Will use of contraception reduce the subsequent chance of pregnancy?
Use of contraception allows women to decide when they can have children and how many children they wish to have. However, there are many misconceptions about use of contraception, affecting women to continue use of contraception. One of the misconceptions is the possibility of reduced chance of pregnancy after the contraception is stopped. A recent paper published in British Medical Journal quantified the delay in return of fertility after use of a variety of contraceptive methods.
This paper pooled data from three prospective cohort studies of 17 954 women planning pregnancies in Denmark and the USA. The women were followed for 12 months. Categories of contraception included barrier methods (condoms, diaphragm, sponge, foam jellies, creams, and suppositories), oral contraceptives (progestin only and combined), hormonal intrauterine devices, copper intrauterine devices, patches, injectable contraceptives, vaginal rings, implants, and natural methods.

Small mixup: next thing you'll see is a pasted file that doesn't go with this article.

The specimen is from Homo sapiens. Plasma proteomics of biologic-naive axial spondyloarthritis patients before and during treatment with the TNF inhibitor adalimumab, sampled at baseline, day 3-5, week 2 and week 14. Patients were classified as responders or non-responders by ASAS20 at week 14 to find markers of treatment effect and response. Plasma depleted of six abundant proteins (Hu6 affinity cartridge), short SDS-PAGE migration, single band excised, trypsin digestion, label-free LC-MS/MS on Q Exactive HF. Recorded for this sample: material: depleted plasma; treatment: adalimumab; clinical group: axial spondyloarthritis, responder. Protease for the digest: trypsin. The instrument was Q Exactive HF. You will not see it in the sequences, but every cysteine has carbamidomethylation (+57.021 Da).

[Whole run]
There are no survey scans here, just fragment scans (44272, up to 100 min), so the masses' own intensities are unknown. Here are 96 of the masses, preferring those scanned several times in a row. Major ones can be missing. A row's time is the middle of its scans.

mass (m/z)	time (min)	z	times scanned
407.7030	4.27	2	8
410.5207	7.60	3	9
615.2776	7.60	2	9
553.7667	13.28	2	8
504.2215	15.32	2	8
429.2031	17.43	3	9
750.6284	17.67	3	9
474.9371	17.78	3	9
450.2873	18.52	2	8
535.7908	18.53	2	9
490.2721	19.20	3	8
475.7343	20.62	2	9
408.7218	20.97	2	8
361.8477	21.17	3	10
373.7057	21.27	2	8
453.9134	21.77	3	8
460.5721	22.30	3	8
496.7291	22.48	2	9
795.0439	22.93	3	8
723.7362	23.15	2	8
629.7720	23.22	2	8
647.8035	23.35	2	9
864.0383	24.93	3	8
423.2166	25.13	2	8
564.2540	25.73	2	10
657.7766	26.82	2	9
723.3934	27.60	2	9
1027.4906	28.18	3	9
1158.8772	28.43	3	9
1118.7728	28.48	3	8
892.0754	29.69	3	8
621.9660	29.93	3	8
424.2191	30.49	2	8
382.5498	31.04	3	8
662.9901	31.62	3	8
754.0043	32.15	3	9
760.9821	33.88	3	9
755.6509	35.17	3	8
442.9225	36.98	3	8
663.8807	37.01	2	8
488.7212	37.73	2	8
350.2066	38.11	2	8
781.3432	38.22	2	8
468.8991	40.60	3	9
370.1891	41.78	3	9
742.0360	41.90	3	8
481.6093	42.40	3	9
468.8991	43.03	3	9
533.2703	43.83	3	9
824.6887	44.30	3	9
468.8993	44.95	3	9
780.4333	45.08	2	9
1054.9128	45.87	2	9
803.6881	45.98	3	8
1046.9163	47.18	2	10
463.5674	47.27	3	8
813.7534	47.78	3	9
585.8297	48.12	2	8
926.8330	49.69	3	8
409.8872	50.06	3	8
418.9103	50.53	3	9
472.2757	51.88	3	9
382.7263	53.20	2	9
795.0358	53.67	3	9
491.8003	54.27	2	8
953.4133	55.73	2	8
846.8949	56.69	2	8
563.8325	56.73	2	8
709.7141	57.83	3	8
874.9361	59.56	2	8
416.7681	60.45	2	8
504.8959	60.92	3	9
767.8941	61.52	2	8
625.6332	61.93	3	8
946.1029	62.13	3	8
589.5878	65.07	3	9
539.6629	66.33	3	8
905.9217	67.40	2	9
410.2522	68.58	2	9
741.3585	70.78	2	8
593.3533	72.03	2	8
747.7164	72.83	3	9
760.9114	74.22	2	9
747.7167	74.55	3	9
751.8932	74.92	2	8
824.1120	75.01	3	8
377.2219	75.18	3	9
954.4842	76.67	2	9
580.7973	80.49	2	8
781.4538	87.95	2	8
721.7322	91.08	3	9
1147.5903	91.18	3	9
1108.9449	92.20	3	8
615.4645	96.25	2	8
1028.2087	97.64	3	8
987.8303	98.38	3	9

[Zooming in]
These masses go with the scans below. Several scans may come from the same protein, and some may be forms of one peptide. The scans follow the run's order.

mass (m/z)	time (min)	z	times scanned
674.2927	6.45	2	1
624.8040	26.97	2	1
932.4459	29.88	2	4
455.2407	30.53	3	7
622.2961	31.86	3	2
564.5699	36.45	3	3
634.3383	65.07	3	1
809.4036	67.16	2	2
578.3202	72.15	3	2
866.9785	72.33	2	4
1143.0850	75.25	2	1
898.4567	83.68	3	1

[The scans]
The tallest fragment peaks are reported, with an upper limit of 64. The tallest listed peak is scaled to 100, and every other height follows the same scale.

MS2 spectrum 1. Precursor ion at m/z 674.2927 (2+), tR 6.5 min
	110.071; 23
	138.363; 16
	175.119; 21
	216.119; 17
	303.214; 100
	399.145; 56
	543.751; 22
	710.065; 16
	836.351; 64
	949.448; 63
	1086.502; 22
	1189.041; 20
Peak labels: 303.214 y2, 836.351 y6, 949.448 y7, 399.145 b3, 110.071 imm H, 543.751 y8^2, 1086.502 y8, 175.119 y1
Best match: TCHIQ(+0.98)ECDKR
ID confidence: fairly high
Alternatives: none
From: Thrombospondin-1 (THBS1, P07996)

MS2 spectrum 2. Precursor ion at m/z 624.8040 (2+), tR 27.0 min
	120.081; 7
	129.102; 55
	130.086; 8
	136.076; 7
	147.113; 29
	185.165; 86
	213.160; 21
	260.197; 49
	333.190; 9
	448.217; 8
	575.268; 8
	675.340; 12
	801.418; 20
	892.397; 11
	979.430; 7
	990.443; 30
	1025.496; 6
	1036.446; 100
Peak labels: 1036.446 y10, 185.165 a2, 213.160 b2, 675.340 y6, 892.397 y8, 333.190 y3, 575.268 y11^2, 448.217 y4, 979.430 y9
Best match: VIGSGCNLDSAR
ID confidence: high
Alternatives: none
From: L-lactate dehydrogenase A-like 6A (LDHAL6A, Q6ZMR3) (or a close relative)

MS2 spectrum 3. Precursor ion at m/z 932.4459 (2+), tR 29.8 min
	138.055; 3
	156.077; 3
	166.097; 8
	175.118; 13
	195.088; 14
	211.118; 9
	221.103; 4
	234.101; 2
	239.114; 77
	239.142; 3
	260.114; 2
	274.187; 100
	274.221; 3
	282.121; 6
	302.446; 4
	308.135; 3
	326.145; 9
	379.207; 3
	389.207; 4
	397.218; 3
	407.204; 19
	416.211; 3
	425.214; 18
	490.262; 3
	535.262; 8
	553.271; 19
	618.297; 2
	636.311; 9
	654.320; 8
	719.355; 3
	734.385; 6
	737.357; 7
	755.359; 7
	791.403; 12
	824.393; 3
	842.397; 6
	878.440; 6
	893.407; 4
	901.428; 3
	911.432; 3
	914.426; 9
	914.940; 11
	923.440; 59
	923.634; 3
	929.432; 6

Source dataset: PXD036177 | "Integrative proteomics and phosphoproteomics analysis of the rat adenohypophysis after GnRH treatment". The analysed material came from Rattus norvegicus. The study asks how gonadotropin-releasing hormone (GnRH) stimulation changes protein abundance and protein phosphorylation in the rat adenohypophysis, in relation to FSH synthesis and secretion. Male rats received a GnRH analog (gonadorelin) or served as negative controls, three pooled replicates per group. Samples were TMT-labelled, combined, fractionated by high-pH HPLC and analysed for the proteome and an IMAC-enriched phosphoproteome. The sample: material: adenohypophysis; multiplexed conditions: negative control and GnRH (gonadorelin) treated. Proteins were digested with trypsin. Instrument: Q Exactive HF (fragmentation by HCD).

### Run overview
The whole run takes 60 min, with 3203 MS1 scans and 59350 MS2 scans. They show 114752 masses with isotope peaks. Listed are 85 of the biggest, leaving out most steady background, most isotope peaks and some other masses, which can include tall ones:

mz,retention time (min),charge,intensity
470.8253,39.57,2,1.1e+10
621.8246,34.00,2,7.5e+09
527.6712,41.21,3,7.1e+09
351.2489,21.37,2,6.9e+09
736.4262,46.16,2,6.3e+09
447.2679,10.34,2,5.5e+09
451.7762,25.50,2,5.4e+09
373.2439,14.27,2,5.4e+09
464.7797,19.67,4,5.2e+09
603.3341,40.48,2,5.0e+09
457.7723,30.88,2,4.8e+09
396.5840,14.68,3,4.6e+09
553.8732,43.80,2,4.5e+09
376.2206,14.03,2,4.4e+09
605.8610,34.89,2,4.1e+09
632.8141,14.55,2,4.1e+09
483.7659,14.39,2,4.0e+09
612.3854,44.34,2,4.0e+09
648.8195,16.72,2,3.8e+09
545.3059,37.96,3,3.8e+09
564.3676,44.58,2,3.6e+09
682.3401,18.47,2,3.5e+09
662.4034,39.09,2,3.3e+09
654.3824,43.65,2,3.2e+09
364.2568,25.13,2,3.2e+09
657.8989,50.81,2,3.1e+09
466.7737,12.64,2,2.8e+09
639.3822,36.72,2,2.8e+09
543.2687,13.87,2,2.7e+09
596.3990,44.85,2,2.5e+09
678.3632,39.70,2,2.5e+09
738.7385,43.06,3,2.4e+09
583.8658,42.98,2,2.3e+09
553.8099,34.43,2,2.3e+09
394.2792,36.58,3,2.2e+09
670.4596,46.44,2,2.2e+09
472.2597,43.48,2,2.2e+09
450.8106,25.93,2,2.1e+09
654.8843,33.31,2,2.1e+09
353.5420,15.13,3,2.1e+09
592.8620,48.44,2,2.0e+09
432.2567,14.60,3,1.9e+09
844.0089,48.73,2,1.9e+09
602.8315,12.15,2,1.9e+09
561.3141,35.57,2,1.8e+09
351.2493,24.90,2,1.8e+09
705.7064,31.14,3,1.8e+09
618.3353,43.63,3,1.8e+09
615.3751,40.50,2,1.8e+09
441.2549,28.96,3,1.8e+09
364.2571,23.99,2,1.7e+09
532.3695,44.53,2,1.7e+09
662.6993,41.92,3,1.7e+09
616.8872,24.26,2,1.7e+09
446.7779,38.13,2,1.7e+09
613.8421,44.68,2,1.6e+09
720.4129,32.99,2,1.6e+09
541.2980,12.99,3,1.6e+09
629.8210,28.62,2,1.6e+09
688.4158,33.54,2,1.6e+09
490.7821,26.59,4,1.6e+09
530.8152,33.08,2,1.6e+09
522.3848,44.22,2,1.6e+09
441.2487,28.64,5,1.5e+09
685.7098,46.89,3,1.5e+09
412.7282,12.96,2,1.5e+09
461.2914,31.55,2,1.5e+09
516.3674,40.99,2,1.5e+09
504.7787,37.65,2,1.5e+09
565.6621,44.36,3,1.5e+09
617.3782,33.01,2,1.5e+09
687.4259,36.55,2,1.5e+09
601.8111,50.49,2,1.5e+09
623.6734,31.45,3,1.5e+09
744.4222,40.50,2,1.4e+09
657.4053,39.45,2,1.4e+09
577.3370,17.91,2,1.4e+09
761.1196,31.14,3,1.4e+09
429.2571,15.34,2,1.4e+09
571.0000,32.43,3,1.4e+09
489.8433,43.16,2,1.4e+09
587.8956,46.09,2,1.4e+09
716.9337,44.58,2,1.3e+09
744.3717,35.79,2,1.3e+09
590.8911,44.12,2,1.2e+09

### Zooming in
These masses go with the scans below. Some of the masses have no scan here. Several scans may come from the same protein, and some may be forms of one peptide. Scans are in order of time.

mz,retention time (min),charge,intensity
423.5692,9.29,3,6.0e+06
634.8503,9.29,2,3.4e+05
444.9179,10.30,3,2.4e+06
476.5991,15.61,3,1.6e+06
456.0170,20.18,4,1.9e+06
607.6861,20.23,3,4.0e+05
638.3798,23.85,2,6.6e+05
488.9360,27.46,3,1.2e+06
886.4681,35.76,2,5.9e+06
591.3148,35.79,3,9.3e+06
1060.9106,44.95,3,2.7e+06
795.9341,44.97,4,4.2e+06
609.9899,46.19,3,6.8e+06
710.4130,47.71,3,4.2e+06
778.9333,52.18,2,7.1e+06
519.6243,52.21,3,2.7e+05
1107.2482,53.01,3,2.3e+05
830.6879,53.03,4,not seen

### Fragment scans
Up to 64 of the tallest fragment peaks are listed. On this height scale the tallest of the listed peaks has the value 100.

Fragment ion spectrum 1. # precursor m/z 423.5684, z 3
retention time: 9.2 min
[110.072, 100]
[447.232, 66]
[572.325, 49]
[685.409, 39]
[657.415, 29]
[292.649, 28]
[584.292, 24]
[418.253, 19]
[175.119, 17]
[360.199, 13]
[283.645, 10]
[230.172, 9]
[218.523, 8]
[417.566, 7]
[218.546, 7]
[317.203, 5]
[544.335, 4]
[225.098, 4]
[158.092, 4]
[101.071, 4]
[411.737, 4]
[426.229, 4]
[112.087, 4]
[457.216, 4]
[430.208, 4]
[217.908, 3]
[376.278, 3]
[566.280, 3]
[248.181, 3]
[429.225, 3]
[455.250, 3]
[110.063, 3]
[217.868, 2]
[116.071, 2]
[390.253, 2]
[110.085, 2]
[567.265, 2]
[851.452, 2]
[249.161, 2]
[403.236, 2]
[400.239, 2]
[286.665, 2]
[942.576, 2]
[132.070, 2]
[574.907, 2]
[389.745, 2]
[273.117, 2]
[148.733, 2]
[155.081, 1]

Women who had recently stopped using oral contraceptives, the contraceptive ring, and some long acting reversible contraceptive methods experienced short term delays in return of fertility compared with users of barrier methods. Users of injectable contraceptives had the longest delay in return of normal fertility (5-8 menstrual cycles), followed by users of patch contraceptives (4 cycles), users of oral and ring contraceptives (3 cycles), and users of hormonal and copper intrauterine devices and implant contraceptives (2 cycles).
Use of some hormonal contraceptive methods may cause delays in return of fertility but there is no lasting effect of long term use of these methods on fecundability. The results are very reassuring. Women can be counselled that use of various contraceptive methods will not reduce the subsequent chance of pregnancy.
Professor Ernest Ng